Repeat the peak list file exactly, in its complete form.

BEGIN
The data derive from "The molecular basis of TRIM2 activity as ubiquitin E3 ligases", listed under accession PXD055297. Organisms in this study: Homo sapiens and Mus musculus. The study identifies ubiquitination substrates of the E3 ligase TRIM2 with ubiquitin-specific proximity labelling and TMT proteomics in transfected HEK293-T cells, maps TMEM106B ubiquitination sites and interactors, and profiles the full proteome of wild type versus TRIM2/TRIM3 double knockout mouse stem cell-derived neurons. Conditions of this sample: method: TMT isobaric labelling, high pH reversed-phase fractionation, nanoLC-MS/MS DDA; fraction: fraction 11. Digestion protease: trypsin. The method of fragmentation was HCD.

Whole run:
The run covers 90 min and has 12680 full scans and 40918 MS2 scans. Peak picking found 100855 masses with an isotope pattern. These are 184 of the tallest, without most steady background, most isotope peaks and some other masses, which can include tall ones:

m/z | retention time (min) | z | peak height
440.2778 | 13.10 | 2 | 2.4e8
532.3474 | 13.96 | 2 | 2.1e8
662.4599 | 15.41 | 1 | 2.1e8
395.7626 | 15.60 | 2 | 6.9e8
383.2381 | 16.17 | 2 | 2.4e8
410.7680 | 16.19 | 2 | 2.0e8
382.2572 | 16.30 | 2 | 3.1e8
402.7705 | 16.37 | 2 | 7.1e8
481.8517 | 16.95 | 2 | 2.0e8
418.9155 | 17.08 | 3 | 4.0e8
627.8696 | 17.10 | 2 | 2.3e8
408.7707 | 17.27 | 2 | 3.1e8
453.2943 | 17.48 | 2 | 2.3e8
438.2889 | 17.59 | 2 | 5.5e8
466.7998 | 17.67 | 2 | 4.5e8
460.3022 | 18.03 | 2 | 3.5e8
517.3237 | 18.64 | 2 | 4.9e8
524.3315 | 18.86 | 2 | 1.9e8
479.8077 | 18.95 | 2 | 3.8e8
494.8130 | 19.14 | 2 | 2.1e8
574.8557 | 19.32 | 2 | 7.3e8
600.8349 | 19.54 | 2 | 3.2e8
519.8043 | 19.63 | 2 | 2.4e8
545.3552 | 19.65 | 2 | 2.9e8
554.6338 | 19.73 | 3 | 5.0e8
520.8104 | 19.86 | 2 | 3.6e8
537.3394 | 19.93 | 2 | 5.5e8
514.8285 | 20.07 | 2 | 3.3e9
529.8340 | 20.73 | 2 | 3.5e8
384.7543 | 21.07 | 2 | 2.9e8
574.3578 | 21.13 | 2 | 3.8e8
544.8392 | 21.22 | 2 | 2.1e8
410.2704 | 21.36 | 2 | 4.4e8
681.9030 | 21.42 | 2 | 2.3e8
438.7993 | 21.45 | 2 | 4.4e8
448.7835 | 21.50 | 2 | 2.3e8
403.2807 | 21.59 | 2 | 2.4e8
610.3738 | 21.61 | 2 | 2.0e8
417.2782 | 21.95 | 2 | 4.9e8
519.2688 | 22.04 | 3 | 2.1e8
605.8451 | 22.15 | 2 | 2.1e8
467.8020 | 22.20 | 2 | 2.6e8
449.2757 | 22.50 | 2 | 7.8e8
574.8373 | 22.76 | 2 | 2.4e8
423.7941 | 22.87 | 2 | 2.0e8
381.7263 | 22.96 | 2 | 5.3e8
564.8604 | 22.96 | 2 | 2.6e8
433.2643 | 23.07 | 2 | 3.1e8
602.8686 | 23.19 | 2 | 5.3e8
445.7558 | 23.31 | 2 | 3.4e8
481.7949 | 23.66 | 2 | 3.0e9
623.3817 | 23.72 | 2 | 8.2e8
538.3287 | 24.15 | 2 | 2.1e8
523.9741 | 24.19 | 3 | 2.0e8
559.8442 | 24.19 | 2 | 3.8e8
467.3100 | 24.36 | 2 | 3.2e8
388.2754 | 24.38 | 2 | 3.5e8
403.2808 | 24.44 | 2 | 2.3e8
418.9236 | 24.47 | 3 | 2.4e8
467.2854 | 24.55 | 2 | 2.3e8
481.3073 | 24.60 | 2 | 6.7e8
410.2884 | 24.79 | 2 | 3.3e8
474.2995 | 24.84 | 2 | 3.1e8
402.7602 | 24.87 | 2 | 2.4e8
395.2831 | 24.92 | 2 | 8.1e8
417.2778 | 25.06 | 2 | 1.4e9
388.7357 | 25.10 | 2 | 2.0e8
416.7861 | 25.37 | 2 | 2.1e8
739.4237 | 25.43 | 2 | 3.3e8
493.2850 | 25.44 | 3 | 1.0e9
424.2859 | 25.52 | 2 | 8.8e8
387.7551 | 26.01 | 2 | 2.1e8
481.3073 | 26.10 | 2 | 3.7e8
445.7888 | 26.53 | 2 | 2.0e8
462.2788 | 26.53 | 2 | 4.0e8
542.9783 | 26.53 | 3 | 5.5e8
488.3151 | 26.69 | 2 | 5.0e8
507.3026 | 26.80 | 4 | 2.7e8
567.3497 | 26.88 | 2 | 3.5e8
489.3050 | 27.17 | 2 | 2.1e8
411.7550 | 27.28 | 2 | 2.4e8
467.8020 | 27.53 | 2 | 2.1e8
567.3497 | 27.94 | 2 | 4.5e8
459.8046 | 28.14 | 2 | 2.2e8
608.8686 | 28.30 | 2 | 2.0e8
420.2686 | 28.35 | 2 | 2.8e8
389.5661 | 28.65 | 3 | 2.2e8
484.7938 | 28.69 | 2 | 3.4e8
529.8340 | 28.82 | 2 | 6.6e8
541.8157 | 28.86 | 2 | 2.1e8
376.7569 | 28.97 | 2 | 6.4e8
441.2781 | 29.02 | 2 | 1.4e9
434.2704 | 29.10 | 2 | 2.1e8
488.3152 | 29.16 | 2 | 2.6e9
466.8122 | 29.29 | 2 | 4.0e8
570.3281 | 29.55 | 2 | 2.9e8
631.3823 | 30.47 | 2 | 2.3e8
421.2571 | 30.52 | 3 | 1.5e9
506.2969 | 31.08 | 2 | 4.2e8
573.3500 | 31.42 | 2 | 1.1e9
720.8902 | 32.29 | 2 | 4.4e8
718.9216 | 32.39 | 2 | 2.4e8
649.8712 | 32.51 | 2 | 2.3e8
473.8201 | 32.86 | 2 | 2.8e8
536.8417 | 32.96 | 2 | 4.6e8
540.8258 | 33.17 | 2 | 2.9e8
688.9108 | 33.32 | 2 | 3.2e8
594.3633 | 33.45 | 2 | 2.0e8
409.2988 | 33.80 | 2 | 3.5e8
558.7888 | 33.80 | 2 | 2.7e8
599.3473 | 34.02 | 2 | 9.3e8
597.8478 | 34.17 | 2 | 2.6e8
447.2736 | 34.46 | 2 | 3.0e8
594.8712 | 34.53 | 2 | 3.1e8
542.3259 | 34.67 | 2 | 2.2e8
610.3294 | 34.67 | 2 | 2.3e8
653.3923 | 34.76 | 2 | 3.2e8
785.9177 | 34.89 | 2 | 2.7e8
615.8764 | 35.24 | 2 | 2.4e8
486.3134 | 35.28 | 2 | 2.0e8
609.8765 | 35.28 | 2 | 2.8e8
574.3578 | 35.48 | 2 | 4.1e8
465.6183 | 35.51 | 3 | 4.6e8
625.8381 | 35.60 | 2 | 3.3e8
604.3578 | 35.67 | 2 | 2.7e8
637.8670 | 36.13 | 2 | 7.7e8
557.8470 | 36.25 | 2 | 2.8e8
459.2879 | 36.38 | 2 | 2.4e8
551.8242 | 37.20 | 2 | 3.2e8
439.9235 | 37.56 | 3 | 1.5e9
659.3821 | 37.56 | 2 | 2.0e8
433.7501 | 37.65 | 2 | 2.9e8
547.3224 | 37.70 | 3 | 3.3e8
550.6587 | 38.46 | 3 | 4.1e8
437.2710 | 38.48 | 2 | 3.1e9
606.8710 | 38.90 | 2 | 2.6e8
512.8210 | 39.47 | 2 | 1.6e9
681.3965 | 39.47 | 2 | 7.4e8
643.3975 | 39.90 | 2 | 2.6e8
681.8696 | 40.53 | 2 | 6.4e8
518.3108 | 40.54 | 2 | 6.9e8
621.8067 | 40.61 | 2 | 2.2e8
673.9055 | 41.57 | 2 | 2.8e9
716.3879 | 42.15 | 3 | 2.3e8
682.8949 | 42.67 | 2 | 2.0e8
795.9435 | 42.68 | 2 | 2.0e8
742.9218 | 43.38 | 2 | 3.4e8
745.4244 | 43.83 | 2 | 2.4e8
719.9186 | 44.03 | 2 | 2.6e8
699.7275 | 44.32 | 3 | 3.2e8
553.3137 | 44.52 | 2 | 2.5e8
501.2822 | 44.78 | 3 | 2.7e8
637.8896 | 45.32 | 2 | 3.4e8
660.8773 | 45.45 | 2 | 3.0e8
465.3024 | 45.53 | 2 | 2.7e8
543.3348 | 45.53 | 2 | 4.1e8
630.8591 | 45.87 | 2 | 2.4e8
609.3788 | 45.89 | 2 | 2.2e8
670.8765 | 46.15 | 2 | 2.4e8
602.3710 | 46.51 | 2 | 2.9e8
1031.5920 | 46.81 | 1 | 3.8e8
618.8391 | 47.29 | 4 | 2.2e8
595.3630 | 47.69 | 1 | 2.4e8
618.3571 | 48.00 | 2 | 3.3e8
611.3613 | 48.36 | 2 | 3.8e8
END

The data derive from "The molecular basis of TRIM2 activity as ubiquitin E3 ligases", listed under accession PXD055297. Organisms in this study: Homo sapiens and Mus musculus. The study identifies ubiquitination substrates of the E3 ligase TRIM2 with ubiquitin-specific proximity labelling and TMT proteomics in transfected HEK293-T cells, maps TMEM106B ubiquitination sites and interactors, and profiles the full proteome of wild type versus TRIM2/TRIM3 double knockout mouse stem cell-derived neurons. Conditions of this sample: method: TMT isobaric labelling, high pH reversed-phase fractionation, nanoLC-MS/MS DDA; fraction: fraction 11. Digestion protease: trypsin. The method of fragmentation was HCD.

Whole run:
The run covers 90 min and has 12680 full scans and 40918 MS2 scans. Peak picking found 100855 masses with an isotope pattern. These are 184 of the tallest, without most steady background, most isotope peaks and some other masses, which can include tall ones:

m/z | retention time (min) | z | peak height
440.2778 | 13.10 | 2 | 2.4e8
532.3474 | 13.96 | 2 | 2.1e8
662.4599 | 15.41 | 1 | 2.1e8
395.7626 | 15.60 | 2 | 6.9e8
383.2381 | 16.17 | 2 | 2.4e8
410.7680 | 16.19 | 2 | 2.0e8
382.2572 | 16.30 | 2 | 3.1e8
402.7705 | 16.37 | 2 | 7.1e8
481.8517 | 16.95 | 2 | 2.0e8
418.9155 | 17.08 | 3 | 4.0e8
627.8696 | 17.10 | 2 | 2.3e8
408.7707 | 17.27 | 2 | 3.1e8
453.2943 | 17.48 | 2 | 2.3e8
438.2889 | 17.59 | 2 | 5.5e8
466.7998 | 17.67 | 2 | 4.5e8
460.3022 | 18.03 | 2 | 3.5e8
517.3237 | 18.64 | 2 | 4.9e8
524.3315 | 18.86 | 2 | 1.9e8
479.8077 | 18.95 | 2 | 3.8e8
494.8130 | 19.14 | 2 | 2.1e8
574.8557 | 19.32 | 2 | 7.3e8
600.8349 | 19.54 | 2 | 3.2e8
519.8043 | 19.63 | 2 | 2.4e8
545.3552 | 19.65 | 2 | 2.9e8
554.6338 | 19.73 | 3 | 5.0e8
520.8104 | 19.86 | 2 | 3.6e8
537.3394 | 19.93 | 2 | 5.5e8
514.8285 | 20.07 | 2 | 3.3e9
529.8340 | 20.73 | 2 | 3.5e8
384.7543 | 21.07 | 2 | 2.9e8
574.3578 | 21.13 | 2 | 3.8e8
544.8392 | 21.22 | 2 | 2.1e8
410.2704 | 21.36 | 2 | 4.4e8
681.9030 | 21.42 | 2 | 2.3e8
438.7993 | 21.45 | 2 | 4.4e8
448.7835 | 21.50 | 2 | 2.3e8
403.2807 | 21.59 | 2 | 2.4e8
610.3738 | 21.61 | 2 | 2.0e8
417.2782 | 21.95 | 2 | 4.9e8
519.2688 | 22.04 | 3 | 2.1e8
605.8451 | 22.15 | 2 | 2.1e8
467.8020 | 22.20 | 2 | 2.6e8
449.2757 | 22.50 | 2 | 7.8e8
574.8373 | 22.76 | 2 | 2.4e8
423.7941 | 22.87 | 2 | 2.0e8
381.7263 | 22.96 | 2 | 5.3e8
564.8604 | 22.96 | 2 | 2.6e8
433.2643 | 23.07 | 2 | 3.1e8
602.8686 | 23.19 | 2 | 5.3e8
445.7558 | 23.31 | 2 | 3.4e8
481.7949 | 23.66 | 2 | 3.0e9
623.3817 | 23.72 | 2 | 8.2e8
538.3287 | 24.15 | 2 | 2.1e8
523.9741 | 24.19 | 3 | 2.0e8
559.8442 | 24.19 | 2 | 3.8e8
467.3100 | 24.36 | 2 | 3.2e8
388.2754 | 24.38 | 2 | 3.5e8
403.2808 | 24.44 | 2 | 2.3e8
418.9236 | 24.47 | 3 | 2.4e8
467.2854 | 24.55 | 2 | 2.3e8
481.3073 | 24.60 | 2 | 6.7e8
410.2884 | 24.79 | 2 | 3.3e8
474.2995 | 24.84 | 2 | 3.1e8
402.7602 | 24.87 | 2 | 2.4e8
395.2831 | 24.92 | 2 | 8.1e8
417.2778 | 25.06 | 2 | 1.4e9
388.7357 | 25.10 | 2 | 2.0e8
416.7861 | 25.37 | 2 | 2.1e8
739.4237 | 25.43 | 2 | 3.3e8
493.2850 | 25.44 | 3 | 1.0e9
424.2859 | 25.52 | 2 | 8.8e8
387.7551 | 26.01 | 2 | 2.1e8
481.3073 | 26.10 | 2 | 3.7e8
445.7888 | 26.53 | 2 | 2.0e8
462.2788 | 26.53 | 2 | 4.0e8
542.9783 | 26.53 | 3 | 5.5e8
488.3151 | 26.69 | 2 | 5.0e8
507.3026 | 26.80 | 4 | 2.7e8
567.3497 | 26.88 | 2 | 3.5e8
489.3050 | 27.17 | 2 | 2.1e8
411.7550 | 27.28 | 2 | 2.4e8
467.8020 | 27.53 | 2 | 2.1e8
567.3497 | 27.94 | 2 | 4.5e8
459.8046 | 28.14 | 2 | 2.2e8
608.8686 | 28.30 | 2 | 2.0e8
420.2686 | 28.35 | 2 | 2.8e8
389.5661 | 28.65 | 3 | 2.2e8
484.7938 | 28.69 | 2 | 3.4e8
529.8340 | 28.82 | 2 | 6.6e8
541.8157 | 28.86 | 2 | 2.1e8
376.7569 | 28.97 | 2 | 6.4e8
441.2781 | 29.02 | 2 | 1.4e9
434.2704 | 29.10 | 2 | 2.1e8
488.3152 | 29.16 | 2 | 2.6e9
466.8122 | 29.29 | 2 | 4.0e8
570.3281 | 29.55 | 2 | 2.9e8
631.3823 | 30.47 | 2 | 2.3e8
421.2571 | 30.52 | 3 | 1.5e9
506.2969 | 31.08 | 2 | 4.2e8
573.3500 | 31.42 | 2 | 1.1e9
720.8902 | 32.29 | 2 | 4.4e8
718.9216 | 32.39 | 2 | 2.4e8
649.8712 | 32.51 | 2 | 2.3e8
473.8201 | 32.86 | 2 | 2.8e8
536.8417 | 32.96 | 2 | 4.6e8
540.8258 | 33.17 | 2 | 2.9e8
688.9108 | 33.32 | 2 | 3.2e8
594.3633 | 33.45 | 2 | 2.0e8
409.2988 | 33.80 | 2 | 3.5e8
558.7888 | 33.80 | 2 | 2.7e8
599.3473 | 34.02 | 2 | 9.3e8
597.8478 | 34.17 | 2 | 2.6e8
447.2736 | 34.46 | 2 | 3.0e8
594.8712 | 34.53 | 2 | 3.1e8
542.3259 | 34.67 | 2 | 2.2e8
610.3294 | 34.67 | 2 | 2.3e8
653.3923 | 34.76 | 2 | 3.2e8
785.9177 | 34.89 | 2 | 2.7e8
615.8764 | 35.24 | 2 | 2.4e8
486.3134 | 35.28 | 2 | 2.0e8
609.8765 | 35.28 | 2 | 2.8e8
574.3578 | 35.48 | 2 | 4.1e8
465.6183 | 35.51 | 3 | 4.6e8
625.8381 | 35.60 | 2 | 3.3e8
604.3578 | 35.67 | 2 | 2.7e8
637.8670 | 36.13 | 2 | 7.7e8
557.8470 | 36.25 | 2 | 2.8e8
459.2879 | 36.38 | 2 | 2.4e8
551.8242 | 37.20 | 2 | 3.2e8
439.9235 | 37.56 | 3 | 1.5e9
659.3821 | 37.56 | 2 | 2.0e8
433.7501 | 37.65 | 2 | 2.9e8
547.3224 | 37.70 | 3 | 3.3e8
550.6587 | 38.46 | 3 | 4.1e8
437.2710 | 38.48 | 2 | 3.1e9
606.8710 | 38.90 | 2 | 2.6e8
512.8210 | 39.47 | 2 | 1.6e9
681.3965 | 39.47 | 2 | 7.4e8
643.3975 | 39.90 | 2 | 2.6e8
681.8696 | 40.53 | 2 | 6.4e8
518.3108 | 40.54 | 2 | 6.9e8
621.8067 | 40.61 | 2 | 2.2e8
673.9055 | 41.57 | 2 | 2.8e9
716.3879 | 42.15 | 3 | 2.3e8
682.8949 | 42.67 | 2 | 2.0e8
795.9435 | 42.68 | 2 | 2.0e8
742.9218 | 43.38 | 2 | 3.4e8
745.4244 | 43.83 | 2 | 2.4e8
719.9186 | 44.03 | 2 | 2.6e8
699.7275 | 44.32 | 3 | 3.2e8
553.3137 | 44.52 | 2 | 2.5e8
501.2822 | 44.78 | 3 | 2.7e8
637.8896 | 45.32 | 2 | 3.4e8
660.8773 | 45.45 | 2 | 3.0e8
465.3024 | 45.53 | 2 | 2.7e8
543.3348 | 45.53 | 2 | 4.1e8
630.8591 | 45.87 | 2 | 2.4e8
609.3788 | 45.89 | 2 | 2.2e8
670.8765 | 46.15 | 2 | 2.4e8
602.3710 | 46.51 | 2 | 2.9e8
1031.5920 | 46.81 | 1 | 3.8e8
618.8391 | 47.29 | 4 | 2.2e8
595.3630 | 47.69 | 1 | 2.4e8
618.3571 | 48.00 | 2 | 3.3e8
611.3613 | 48.36 | 2 | 3.8e8